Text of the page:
How to Fix the Democrats’ Build Back Better Plan

This is a recipe not only for significant public funds siphoned into corporate treasuries but also for endless frustration and hassle, much like our private health insurance system. And all this for just four weeks of paid leave (the length presently being considered), a fraction of what every other industrialized nation offers. It’s not enough to pass something that can merely be called “paid leave” if its primary function is to anger people who want to take time off from work.

Unfortunately, much of the bill now works this way, thanks to demands made by the likes of Senators Joe Manchin of West Virginia and Kyrsten Sinema of Arizona, among others. Means testing in the child care program creates similar bureaucratic hurdles, and a money-saving phase-in of subsidies keeps some middle-class families out of the program for the first three years, and maybe permanently with the rumored income cap. Funding for elder care and housing has been slashed by about half of what was previously proposed. Mr. Manchin wants a cap on the advance-payment Child Tax Credit at $60,000 in family income as well as work requirements. And instead of adding a dental benefit to Medicare, seniors might get an $800 coupon.

These policies aren’t worth selling to a skeptical public. After grinding an expansive agenda into paste, Democrats should not expect voters to re-elect the pastemakers so that they can sculpt the paste into something useful.

Mr. Manchin actually understands how to create policy that the public rallies around. He has put no means-testing restrictions on the universal prekindergarten provision, allowing all families to get two years of early development and instruction for their children. Why? Because he instituted a similar program while he was the governor of West Virginia, and he knows that making it complicated or exclusionary doesn’t sell well.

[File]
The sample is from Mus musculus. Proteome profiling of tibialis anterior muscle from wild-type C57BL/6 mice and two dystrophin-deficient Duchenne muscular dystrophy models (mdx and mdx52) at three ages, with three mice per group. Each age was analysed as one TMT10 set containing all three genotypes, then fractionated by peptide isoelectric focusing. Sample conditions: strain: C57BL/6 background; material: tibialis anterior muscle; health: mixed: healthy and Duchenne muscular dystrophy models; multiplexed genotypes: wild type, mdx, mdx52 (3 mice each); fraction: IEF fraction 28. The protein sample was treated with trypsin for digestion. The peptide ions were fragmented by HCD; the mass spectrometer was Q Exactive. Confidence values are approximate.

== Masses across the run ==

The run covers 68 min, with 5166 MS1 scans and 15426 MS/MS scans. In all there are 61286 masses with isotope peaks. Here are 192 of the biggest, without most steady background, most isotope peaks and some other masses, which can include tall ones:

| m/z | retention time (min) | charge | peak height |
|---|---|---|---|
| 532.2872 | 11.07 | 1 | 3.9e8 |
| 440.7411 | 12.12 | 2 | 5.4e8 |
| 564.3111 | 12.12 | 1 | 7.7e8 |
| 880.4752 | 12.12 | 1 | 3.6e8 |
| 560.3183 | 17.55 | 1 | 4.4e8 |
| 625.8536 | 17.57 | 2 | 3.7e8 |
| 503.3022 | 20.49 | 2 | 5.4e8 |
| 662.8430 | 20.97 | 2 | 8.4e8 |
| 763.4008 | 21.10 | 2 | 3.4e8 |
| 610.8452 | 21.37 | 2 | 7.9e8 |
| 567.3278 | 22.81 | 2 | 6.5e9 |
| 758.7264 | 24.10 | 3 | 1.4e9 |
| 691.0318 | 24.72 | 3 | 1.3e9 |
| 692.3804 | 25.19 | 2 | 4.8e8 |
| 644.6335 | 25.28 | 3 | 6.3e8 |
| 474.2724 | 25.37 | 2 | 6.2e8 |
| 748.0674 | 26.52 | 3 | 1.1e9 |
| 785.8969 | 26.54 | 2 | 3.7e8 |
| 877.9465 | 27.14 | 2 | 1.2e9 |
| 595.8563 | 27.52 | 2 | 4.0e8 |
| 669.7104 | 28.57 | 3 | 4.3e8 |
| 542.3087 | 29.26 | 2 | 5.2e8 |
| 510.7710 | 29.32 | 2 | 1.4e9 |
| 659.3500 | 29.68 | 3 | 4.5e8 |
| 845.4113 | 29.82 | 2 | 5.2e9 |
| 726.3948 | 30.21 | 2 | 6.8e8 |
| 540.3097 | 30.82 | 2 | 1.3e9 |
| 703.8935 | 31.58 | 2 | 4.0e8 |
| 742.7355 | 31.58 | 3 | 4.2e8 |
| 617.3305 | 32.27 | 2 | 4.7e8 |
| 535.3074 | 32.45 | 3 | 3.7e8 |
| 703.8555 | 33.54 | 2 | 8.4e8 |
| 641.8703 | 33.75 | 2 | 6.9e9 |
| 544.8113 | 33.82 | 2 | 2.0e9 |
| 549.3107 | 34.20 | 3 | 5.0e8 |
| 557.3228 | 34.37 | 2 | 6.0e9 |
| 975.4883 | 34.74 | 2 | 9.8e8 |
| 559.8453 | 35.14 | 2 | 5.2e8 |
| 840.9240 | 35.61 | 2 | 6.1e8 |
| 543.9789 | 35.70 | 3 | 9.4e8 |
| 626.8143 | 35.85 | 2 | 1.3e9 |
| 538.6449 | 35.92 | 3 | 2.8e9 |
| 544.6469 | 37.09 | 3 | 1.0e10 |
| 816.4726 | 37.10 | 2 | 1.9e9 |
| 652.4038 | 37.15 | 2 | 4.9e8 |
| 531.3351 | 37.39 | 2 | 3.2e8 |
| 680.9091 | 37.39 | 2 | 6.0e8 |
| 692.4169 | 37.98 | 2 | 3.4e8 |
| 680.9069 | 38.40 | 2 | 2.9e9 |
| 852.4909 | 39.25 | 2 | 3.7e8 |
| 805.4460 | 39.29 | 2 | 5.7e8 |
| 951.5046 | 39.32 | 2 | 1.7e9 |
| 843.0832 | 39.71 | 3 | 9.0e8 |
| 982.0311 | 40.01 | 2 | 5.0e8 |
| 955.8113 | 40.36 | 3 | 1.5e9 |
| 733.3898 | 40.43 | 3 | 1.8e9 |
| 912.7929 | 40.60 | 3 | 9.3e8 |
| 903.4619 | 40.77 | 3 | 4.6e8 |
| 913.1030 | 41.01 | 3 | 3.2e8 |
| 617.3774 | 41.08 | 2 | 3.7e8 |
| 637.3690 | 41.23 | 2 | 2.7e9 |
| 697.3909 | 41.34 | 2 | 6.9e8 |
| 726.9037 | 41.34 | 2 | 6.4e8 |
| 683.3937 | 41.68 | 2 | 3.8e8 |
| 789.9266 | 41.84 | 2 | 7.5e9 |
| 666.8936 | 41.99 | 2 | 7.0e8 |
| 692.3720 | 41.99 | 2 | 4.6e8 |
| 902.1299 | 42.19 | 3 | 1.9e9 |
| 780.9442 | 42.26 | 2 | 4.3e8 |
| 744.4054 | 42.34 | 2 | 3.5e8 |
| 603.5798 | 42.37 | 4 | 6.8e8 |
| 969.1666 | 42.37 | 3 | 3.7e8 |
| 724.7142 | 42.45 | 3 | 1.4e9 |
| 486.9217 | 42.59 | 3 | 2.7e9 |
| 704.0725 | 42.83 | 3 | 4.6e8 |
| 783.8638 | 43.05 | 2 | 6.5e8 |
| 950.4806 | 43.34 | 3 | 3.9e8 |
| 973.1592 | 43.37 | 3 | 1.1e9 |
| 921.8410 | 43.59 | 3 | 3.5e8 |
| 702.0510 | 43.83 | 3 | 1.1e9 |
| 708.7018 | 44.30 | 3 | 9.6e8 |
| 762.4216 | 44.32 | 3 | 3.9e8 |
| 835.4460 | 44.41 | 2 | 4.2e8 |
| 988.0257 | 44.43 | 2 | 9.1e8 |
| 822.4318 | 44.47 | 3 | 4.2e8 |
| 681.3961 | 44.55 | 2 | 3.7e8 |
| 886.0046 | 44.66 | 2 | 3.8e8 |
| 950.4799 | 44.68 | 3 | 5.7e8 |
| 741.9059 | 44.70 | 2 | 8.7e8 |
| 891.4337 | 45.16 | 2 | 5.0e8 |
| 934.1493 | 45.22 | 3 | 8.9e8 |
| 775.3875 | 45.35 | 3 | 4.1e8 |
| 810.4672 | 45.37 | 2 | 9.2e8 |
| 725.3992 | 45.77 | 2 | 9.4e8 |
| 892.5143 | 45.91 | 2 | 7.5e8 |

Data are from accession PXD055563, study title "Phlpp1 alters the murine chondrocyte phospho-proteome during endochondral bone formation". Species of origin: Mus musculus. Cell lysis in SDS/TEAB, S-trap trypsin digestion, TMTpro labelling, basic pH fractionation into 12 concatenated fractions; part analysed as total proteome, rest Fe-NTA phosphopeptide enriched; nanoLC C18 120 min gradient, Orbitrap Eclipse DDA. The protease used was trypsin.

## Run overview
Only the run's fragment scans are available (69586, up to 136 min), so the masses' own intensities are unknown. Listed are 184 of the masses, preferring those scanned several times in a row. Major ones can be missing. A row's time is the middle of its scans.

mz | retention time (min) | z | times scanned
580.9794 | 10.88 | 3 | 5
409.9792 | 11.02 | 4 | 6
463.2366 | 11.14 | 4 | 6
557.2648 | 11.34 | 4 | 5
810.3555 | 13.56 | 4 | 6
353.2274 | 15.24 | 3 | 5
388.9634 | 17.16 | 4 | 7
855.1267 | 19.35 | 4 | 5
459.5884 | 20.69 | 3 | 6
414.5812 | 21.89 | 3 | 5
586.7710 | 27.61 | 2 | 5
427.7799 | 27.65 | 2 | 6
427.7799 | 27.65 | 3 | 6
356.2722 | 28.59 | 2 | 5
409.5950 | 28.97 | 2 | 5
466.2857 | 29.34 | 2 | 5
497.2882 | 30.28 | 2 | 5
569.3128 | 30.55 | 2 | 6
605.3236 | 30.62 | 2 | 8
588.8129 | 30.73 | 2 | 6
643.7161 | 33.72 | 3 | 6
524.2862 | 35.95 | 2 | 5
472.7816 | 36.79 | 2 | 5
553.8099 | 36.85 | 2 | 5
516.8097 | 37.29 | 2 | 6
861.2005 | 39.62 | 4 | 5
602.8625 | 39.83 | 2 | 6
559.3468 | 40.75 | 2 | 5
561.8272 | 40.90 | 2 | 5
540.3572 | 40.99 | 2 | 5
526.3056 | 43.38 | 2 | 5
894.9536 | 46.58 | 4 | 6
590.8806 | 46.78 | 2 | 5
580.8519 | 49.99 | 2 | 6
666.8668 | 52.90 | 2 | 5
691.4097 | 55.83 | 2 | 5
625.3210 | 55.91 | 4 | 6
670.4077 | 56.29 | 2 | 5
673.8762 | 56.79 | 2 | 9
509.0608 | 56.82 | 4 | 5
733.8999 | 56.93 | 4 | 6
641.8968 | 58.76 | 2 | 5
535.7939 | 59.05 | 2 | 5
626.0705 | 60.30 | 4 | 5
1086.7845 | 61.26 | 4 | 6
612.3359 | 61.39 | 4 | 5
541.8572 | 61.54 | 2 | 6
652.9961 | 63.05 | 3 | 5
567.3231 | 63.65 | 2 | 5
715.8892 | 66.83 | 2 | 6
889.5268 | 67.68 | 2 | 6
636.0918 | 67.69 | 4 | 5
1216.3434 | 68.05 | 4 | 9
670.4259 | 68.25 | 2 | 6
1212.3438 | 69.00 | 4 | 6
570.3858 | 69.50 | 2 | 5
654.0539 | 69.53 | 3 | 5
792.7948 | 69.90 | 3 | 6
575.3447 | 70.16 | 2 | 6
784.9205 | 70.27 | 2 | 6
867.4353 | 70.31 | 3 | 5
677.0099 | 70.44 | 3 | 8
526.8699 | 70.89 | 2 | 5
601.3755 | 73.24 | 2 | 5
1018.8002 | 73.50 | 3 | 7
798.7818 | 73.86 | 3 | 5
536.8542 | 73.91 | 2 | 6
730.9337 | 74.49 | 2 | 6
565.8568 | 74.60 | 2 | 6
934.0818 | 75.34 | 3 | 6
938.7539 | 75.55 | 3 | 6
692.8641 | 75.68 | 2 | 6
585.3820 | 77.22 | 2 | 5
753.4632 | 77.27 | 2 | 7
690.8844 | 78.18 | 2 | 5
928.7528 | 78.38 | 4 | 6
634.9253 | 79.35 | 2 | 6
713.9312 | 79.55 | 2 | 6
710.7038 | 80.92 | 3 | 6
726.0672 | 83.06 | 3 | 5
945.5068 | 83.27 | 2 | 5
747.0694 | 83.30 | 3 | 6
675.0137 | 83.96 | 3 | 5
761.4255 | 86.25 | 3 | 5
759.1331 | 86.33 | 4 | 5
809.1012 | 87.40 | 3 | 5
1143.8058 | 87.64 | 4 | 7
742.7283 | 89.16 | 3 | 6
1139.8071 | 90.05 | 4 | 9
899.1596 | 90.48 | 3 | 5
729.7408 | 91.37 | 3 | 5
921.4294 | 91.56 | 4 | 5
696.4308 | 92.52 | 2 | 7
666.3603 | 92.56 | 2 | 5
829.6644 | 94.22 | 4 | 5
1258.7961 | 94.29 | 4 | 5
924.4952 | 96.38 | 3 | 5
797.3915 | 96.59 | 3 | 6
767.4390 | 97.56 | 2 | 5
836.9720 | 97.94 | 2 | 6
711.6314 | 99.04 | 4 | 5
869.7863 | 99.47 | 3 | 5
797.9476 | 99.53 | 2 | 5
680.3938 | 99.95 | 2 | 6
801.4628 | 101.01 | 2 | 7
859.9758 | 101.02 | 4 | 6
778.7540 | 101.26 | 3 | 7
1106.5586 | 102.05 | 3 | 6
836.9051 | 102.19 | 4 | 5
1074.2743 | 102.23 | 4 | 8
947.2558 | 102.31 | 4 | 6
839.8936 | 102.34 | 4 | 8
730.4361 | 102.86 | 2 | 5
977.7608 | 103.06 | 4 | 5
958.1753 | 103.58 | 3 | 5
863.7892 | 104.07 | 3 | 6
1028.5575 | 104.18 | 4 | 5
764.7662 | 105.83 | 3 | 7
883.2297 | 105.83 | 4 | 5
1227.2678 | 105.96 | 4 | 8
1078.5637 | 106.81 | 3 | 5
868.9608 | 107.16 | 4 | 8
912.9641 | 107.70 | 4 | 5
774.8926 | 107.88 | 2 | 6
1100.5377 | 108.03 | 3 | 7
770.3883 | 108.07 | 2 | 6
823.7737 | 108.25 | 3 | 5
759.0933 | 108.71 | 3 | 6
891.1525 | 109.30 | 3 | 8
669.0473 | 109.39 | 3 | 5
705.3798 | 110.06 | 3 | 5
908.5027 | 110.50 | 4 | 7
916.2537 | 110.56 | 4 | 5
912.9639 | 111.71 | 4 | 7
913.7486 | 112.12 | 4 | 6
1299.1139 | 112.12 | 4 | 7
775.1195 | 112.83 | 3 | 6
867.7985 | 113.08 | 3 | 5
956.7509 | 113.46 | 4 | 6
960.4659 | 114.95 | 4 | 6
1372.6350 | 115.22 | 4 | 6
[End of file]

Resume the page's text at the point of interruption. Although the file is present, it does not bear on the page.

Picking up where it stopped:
That model of hassle-free, permanent programs should animate the entire project. All of the hazardous choices in this bill are fixable, but these fixes would make it cost more. And if cost is an insurmountable political barrier to passage, then the only way to rebuild faith in government action is by embracing fewer programs, freeing funds to enact them in the simplest and best ways possible.

Democrats could subsequently run on a record of actually solving problems, rather than gesturing in their direction. If all the programs were functional yet time-limited, there could be an argument for trying to win elections on extending them. But the path Democrats are going down now, hoping to mobilize voters around poorly designed programs that lock out many of the middle-class suburban voters they have just started to attract again, is a much bigger risk.

Even if Congress manages to renew the half-measures it’s currently working on implementing, typically, permanent programs are the only ones that can actually get repaired in Washington. Temporary ones can’t, because the fight is always focused on the program’s survival, not its merits. The Affordable Care Act’s permanence has made it harder to dislodge and easier to rejigger; there’s an effort to do so in this bill, by increasing the act’s subsidies. By contrast, Republicans allowed the 10-year federal assault weapons ban to expire in 2004 and paid no price at the polls. And that wasn’t a program that made citizens traverse dizzying bureaucracy.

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